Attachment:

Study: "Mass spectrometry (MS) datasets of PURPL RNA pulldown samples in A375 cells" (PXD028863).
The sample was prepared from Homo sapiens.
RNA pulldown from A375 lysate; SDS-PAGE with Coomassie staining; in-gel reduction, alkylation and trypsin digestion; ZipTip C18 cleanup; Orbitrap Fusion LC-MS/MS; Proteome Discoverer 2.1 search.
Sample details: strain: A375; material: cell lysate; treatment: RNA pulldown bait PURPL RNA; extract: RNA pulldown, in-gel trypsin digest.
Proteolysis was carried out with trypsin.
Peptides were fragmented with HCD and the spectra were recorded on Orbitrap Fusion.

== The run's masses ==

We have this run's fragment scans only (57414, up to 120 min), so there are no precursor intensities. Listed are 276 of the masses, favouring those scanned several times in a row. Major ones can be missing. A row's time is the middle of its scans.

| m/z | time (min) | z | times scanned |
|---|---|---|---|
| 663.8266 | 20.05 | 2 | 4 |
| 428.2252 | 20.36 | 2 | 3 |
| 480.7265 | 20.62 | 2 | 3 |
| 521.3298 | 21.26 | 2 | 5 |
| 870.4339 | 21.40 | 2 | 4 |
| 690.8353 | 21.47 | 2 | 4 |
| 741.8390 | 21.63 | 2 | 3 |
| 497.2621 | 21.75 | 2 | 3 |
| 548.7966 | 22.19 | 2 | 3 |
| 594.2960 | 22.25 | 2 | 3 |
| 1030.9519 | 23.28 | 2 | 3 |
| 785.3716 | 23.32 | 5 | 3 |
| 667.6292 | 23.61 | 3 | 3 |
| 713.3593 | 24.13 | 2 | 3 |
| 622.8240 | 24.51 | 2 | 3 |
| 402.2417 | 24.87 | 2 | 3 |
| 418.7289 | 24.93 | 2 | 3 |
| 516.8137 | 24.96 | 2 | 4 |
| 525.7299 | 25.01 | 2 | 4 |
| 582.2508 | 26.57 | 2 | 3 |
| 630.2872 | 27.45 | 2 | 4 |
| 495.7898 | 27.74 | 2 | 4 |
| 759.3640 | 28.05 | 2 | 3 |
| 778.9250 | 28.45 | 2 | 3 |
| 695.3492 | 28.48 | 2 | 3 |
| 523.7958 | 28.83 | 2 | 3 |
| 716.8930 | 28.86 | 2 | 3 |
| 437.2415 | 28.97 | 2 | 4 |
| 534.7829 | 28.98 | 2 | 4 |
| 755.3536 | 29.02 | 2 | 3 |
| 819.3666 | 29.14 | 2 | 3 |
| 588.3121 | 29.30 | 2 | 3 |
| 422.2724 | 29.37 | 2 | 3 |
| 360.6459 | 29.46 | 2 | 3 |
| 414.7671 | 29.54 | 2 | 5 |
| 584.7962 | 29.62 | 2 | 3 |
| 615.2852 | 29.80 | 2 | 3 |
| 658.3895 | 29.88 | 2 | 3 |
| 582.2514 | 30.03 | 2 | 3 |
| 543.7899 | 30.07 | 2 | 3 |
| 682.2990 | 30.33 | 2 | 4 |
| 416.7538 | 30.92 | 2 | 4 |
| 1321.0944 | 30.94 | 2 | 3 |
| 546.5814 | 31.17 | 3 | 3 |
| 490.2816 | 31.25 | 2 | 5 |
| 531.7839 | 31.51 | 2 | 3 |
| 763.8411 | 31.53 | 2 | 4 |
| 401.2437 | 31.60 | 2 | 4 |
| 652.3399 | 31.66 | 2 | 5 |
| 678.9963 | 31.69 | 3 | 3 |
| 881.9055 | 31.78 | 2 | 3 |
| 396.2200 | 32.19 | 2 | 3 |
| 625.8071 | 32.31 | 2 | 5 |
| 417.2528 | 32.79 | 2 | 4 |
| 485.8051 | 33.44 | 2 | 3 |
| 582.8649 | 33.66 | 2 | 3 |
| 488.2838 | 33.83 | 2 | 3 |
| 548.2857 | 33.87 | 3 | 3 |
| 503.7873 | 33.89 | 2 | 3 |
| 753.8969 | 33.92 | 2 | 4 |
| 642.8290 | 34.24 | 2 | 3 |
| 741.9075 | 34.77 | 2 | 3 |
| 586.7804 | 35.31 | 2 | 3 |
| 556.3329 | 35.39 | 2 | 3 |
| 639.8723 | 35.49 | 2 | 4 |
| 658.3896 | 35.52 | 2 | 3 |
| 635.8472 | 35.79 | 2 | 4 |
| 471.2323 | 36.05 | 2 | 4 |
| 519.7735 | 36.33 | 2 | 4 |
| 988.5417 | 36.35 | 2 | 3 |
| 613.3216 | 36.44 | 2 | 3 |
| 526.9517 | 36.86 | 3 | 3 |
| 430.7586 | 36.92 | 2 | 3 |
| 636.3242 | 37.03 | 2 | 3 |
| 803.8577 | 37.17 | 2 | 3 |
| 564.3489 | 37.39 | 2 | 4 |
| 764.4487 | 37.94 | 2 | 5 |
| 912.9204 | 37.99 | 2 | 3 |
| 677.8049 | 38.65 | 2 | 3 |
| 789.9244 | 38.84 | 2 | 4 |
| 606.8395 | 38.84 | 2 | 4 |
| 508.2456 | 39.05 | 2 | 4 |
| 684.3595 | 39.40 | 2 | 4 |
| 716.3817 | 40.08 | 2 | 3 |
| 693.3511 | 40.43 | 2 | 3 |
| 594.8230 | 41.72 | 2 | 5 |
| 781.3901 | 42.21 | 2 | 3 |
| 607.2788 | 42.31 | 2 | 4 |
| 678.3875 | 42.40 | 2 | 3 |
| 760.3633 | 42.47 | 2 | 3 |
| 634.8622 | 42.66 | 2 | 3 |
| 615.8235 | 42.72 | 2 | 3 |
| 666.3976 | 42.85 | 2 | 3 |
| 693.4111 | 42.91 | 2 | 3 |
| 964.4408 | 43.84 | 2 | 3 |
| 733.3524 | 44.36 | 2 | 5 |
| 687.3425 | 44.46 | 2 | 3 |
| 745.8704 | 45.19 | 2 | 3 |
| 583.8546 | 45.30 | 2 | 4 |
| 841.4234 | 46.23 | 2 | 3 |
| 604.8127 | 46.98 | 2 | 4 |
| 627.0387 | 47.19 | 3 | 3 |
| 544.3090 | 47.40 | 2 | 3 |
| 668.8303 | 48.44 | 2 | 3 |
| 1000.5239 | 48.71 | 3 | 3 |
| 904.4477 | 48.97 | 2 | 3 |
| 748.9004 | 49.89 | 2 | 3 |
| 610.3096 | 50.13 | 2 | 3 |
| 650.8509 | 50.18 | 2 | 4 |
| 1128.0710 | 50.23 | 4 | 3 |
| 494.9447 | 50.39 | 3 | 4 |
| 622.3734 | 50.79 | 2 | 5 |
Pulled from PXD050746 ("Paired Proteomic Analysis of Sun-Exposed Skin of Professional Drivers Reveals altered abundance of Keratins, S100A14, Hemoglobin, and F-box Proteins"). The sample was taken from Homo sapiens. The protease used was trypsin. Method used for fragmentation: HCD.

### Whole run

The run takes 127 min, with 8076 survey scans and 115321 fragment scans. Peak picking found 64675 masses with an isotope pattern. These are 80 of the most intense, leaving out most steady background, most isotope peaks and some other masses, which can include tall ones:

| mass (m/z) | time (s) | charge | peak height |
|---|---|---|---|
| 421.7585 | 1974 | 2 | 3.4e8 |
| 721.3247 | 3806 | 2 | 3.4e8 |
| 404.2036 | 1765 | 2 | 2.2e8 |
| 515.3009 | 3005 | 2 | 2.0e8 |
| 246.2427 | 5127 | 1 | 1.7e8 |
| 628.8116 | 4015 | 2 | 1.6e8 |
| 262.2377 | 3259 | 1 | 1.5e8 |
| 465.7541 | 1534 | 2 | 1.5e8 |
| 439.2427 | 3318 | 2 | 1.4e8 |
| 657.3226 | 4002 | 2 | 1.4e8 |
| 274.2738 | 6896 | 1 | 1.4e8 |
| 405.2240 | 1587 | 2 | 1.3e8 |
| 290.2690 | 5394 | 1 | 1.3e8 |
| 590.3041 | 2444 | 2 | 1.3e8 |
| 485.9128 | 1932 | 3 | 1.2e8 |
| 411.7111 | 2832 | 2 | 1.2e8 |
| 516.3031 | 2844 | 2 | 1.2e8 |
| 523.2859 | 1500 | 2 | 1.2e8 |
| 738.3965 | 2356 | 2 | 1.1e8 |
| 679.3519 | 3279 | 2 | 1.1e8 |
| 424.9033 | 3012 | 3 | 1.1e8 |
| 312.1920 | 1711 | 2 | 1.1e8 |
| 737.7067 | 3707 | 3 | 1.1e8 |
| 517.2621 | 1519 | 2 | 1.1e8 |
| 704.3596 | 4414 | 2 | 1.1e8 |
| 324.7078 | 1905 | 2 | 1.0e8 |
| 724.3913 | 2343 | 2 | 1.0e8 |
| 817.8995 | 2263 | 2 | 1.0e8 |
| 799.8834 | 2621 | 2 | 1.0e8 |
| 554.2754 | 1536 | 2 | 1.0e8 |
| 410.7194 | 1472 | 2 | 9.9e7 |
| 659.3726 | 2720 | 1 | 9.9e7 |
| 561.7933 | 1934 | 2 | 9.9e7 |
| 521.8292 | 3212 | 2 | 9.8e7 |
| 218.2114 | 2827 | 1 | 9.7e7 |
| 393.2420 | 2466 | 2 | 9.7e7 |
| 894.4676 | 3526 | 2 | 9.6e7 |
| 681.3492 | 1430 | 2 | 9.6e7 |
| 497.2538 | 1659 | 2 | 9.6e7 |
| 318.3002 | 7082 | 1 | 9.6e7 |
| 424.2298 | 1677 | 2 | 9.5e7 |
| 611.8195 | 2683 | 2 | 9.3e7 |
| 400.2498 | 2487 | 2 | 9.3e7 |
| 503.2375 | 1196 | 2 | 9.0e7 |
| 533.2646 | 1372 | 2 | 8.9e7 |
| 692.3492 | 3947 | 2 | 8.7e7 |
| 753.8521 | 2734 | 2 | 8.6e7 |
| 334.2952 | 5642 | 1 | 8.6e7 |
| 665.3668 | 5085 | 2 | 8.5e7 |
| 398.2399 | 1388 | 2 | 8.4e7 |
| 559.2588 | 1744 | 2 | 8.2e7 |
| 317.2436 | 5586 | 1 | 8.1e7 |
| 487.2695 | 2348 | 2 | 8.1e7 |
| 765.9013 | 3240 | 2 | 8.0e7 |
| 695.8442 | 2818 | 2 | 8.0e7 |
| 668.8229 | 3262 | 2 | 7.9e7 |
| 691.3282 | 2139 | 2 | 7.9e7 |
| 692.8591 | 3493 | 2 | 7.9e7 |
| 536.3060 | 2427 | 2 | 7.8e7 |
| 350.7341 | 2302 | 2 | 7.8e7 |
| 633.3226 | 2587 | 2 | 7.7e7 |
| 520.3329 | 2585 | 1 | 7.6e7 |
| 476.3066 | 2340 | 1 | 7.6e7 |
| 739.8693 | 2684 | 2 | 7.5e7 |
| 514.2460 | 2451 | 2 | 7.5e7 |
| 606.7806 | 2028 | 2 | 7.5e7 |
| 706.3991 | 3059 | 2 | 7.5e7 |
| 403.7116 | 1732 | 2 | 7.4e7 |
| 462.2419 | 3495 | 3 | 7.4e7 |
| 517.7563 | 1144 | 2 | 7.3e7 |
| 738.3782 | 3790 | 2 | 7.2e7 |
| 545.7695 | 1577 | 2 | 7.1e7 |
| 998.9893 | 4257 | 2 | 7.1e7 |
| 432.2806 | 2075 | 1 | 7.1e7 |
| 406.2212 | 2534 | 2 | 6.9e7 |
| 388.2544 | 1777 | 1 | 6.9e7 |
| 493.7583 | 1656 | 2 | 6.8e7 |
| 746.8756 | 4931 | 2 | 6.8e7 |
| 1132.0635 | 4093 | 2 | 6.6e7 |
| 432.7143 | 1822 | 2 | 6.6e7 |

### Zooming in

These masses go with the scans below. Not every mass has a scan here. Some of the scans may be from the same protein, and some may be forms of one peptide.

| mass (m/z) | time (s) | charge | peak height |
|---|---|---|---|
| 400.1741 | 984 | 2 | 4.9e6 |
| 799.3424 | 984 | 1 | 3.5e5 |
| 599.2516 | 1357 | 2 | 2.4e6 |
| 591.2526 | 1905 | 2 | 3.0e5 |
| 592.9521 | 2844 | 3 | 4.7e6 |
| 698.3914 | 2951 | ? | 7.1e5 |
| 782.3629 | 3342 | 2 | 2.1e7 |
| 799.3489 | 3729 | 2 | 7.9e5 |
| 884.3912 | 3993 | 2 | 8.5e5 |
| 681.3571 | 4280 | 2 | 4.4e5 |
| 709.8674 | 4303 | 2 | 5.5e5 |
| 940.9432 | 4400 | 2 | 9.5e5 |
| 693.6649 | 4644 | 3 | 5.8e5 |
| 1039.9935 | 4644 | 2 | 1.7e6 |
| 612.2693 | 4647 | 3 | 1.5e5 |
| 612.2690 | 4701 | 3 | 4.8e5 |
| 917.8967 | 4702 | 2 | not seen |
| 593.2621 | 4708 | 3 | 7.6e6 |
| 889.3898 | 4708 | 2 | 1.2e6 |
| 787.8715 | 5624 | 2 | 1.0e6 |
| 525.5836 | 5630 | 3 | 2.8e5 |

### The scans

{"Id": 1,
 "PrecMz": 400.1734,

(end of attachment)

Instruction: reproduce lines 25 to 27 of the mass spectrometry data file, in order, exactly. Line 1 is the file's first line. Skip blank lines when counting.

| 622.8240 | 24.51 | 2 | 3 |
| 402.2417 | 24.87 | 2 | 3 |
| 418.7289 | 24.93 | 2 | 3 |